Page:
Two schools stand out, not just here but in London. Princess Frederica C of E Primary is rated as ‘outstanding’ and ‘good’ by Ofsted, while Capital City Academy, next to the sports grounds and health club, is as high tech as it gets. Transport is good, with excellent buses, Kensal Green (Bakerloo) and the overland from Kensal Rise.

Queen’s Park

The Queen’s Park, named for Queen Victoria, is a verdant enclave between Chamberlayne Road and Salusbury Road that is a magnet for residents in the area.

 

The café there is probably as sophisticated as in any London Park, though the animal sanctuary, with its saturnine goats, playground, woodland and impromptu football games preserve a ready cosmopolitanism. There also tennis courts, a small golf course and a petanque pitch if you care for such things.

 

Either side of the park elegant small villas stretch west and east, built by Solomon Barnett between 1895 and 1900.

 

 

To the north are large family houses, relatively undiscovered, while to the south the area is bordered by the main West Coast railway line. In Salusbury Road there are eateries, bars and boutiques, quaintly at odds with the character of the area that not so long ago prevailed when it was less salubrious. They sit well together. There is also the police station, the library, a medical health centre, the whole together providing what the locals zealously describe as a village atmosphere.

 

Transport is served by Queen’s Park Underground (Bakerloo) and a number of buses immediately south that go to apparently unstrategic destinations. Perhaps that’s why Queen’s Park retains its individuality. Residents car permits are issued by Westminster Council to the east and Brent to the west.

 

Harlesden and Willesden Junction

As Notting Hill and the Portobello once was, so is Harlesden now. It has a rich Afro-Caribbean culture, dappled with Irish, Indian, Portugese and Brazilian, and has the essential qualities of vitality that so marked out W11.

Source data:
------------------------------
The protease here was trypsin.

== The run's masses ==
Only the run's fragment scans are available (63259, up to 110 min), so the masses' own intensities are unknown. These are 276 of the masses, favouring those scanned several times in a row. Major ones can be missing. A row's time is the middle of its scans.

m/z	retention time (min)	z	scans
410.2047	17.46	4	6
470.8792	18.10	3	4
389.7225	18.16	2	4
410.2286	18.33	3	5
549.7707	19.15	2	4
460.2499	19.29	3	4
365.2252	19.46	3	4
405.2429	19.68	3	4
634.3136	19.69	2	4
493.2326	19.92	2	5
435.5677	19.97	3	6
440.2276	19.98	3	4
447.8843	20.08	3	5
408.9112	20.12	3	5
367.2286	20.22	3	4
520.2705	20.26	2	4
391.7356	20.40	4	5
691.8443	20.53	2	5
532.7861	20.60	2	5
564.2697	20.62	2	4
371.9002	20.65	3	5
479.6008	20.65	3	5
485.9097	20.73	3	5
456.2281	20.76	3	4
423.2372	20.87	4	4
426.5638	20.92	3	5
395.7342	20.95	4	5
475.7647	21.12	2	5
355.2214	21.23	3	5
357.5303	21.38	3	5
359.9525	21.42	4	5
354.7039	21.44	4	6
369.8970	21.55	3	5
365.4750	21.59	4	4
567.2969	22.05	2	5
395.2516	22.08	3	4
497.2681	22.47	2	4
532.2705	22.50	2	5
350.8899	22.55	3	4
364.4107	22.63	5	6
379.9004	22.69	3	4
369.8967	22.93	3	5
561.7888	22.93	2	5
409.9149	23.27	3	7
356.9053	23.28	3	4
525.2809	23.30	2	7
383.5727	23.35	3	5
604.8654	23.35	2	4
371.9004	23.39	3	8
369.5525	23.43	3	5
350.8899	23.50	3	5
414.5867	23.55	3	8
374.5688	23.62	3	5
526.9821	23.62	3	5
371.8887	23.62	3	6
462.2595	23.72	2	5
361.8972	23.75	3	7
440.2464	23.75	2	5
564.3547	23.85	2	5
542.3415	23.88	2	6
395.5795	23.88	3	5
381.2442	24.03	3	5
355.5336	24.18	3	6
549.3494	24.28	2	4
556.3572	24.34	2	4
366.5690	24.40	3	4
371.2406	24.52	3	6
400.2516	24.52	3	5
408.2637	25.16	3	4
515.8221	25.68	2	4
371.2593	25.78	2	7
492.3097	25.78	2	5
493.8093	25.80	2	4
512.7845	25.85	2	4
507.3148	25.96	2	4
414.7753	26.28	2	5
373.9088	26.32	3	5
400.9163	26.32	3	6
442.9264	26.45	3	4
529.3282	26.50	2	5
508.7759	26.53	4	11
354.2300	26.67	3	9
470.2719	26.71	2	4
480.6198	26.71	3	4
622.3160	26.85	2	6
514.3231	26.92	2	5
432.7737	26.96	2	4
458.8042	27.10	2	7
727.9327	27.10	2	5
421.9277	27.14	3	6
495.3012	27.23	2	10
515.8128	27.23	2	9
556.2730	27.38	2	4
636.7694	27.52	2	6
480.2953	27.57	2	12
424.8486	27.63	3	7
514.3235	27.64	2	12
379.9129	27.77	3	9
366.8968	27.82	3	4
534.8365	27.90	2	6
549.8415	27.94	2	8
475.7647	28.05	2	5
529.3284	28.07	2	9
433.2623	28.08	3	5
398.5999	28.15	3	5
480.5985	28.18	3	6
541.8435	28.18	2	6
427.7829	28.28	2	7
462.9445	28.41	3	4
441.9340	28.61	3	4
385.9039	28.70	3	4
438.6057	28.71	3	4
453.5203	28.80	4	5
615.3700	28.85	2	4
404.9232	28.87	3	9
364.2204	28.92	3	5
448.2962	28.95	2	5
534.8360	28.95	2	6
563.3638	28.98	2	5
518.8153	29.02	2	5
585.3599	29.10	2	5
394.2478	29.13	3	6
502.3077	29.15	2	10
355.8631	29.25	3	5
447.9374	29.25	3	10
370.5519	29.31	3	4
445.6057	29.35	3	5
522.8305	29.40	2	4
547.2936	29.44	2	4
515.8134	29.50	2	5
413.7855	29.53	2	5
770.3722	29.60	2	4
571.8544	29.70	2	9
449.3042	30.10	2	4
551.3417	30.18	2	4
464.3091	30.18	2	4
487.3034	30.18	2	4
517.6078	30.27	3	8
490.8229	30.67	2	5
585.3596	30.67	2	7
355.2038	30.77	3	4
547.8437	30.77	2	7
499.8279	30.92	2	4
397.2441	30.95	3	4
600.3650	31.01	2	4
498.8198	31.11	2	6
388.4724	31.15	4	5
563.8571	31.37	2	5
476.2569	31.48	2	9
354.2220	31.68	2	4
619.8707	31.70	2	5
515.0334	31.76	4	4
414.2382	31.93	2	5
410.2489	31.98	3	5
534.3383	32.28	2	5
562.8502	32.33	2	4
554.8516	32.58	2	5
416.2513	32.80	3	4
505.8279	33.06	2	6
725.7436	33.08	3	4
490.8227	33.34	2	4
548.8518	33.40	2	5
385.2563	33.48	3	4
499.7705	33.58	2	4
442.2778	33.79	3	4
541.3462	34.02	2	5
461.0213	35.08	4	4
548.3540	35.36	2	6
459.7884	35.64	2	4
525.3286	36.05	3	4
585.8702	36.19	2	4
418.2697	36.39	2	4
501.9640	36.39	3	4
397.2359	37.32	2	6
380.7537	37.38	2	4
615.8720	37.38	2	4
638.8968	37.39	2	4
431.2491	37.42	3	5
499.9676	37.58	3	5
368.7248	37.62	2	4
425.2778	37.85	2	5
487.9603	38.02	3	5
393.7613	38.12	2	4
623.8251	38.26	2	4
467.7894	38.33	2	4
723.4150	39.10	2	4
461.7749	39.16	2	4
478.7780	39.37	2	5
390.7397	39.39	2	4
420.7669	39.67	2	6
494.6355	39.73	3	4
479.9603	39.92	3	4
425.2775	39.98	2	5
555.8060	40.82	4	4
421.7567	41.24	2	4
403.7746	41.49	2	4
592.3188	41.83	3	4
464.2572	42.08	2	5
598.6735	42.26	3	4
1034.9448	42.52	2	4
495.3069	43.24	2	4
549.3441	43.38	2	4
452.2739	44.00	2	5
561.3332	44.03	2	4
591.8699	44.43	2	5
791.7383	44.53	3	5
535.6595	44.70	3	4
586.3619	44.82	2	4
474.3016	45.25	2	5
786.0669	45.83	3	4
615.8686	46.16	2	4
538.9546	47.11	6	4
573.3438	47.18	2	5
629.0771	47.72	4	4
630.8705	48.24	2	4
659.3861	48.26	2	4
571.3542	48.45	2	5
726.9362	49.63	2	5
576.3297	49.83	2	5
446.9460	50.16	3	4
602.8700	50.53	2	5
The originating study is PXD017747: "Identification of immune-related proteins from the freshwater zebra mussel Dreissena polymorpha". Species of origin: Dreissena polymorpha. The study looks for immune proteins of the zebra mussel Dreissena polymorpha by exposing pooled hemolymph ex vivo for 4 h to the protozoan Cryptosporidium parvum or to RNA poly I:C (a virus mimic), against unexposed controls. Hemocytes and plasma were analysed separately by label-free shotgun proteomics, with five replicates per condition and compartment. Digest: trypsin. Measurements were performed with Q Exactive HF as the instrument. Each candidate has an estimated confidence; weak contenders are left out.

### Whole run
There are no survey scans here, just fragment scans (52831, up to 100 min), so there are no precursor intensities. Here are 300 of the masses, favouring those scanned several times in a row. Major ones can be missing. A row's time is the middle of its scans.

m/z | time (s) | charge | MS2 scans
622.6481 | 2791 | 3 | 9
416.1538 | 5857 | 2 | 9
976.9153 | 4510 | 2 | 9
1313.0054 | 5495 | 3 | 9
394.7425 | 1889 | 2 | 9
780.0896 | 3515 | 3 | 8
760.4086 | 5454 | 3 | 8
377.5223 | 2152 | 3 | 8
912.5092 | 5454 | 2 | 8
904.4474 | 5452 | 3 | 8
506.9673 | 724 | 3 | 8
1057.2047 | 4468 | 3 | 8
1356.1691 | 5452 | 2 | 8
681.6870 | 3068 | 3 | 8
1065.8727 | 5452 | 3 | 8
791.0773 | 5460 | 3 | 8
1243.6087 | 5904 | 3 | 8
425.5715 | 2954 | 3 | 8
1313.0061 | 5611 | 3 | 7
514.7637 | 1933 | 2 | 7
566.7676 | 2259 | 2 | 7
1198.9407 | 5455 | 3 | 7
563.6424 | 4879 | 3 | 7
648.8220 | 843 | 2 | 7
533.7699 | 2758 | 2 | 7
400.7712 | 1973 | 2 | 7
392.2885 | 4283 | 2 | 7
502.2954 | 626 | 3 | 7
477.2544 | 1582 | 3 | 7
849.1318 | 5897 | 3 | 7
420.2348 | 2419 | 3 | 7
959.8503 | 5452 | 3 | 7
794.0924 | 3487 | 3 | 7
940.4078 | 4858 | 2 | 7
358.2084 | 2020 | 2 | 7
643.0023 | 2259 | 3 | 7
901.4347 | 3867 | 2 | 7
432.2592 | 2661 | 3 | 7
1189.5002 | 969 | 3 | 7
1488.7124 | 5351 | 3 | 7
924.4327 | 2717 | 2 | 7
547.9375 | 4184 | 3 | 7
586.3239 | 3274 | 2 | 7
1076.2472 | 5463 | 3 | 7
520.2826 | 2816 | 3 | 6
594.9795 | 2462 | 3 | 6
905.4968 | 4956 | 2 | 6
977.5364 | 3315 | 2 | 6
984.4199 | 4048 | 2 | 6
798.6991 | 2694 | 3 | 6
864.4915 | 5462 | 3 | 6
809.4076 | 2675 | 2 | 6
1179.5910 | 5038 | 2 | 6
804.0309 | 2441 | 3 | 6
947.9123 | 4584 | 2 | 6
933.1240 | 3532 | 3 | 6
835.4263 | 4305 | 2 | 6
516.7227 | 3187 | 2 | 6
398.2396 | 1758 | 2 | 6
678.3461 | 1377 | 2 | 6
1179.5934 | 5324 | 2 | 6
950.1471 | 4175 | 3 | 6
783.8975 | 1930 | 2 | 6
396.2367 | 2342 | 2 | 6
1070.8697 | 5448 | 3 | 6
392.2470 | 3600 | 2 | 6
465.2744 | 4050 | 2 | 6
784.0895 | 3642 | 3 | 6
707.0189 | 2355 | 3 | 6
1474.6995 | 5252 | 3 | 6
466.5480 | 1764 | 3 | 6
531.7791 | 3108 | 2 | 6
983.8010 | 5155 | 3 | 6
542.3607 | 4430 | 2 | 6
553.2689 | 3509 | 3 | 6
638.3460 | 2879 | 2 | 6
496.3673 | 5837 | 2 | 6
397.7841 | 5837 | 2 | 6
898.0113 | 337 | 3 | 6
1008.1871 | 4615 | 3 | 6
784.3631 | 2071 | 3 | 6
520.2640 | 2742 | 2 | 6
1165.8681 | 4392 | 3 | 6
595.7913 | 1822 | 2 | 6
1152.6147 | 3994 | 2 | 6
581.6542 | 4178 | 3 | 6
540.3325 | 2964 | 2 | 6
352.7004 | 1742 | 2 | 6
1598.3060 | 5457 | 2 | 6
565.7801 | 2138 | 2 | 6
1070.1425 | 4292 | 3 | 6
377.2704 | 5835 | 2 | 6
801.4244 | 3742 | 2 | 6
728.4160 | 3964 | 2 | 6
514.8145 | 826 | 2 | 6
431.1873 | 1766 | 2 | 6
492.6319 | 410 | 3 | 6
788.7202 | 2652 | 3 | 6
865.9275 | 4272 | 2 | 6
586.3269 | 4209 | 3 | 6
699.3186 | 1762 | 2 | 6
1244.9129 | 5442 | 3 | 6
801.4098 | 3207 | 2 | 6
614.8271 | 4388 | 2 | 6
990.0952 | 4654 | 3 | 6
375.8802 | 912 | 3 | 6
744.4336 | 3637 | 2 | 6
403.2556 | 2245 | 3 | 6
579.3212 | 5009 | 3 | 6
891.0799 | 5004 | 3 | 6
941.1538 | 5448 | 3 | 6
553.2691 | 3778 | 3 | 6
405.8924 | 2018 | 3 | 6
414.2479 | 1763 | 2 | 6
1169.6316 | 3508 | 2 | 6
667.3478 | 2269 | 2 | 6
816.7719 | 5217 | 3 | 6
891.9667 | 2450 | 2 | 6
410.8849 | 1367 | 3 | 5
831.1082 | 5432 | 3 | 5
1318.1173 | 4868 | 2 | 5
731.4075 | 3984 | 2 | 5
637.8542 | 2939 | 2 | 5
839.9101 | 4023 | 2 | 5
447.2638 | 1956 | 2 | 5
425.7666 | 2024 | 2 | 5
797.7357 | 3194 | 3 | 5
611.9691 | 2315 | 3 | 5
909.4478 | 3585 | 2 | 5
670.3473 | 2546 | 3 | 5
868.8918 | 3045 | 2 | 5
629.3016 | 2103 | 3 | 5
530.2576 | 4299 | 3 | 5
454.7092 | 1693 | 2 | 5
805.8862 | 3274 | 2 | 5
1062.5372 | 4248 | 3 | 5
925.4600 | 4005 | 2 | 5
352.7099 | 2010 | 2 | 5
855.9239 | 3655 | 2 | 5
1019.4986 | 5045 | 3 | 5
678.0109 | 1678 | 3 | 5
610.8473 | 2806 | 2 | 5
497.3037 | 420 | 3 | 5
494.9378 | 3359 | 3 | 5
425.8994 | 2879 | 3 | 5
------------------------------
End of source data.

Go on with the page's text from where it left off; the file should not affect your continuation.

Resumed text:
We all know what happened in Notting Hill. The same is happening in Harlesden, already attracting young professionals who prefer not to afford Kensal Rise or Queen’s Park.

 

To the north and east stretch quiet Victorian cottages in avenues towards Willesden, and are already the target of those with foresight.

 

The architectural critic Tom Dyckhoff of The Guardian recently wrote:

 

 

 

 

"It is only a matter of time before this dusty corner becomes the Next Big Place."

 

There are good libraries, while Roundwood Park, Grade II Listed, is regarded as a gem by the locals. They would rather keep it quiet, but the circus comes once a year.

 

The local schools are rated ‘good’ by Ofsted – two primaries are Roman Catholic and C of E – while transport is soon to be revolutionised by the development of Willesden Junction to accommodate both Crossrail and the High Speed 2 link from the North. That too, apart from the shrewd attention of those with an eye for the Next Big Place, will have a significant effect on the area.

Please take a look at our Area Videos on our TV site for more information:

LATEST REVIEWS (35 Reviews)

I trust Warwick's with my portfolio
by R. Gensty (Landlord) 18/06/2017
In these hard times, success
by C. Bode (Vendor) 23/05/2017
Good persistence & dedication
by G. Rubinstein (Landlord) 06/05/2017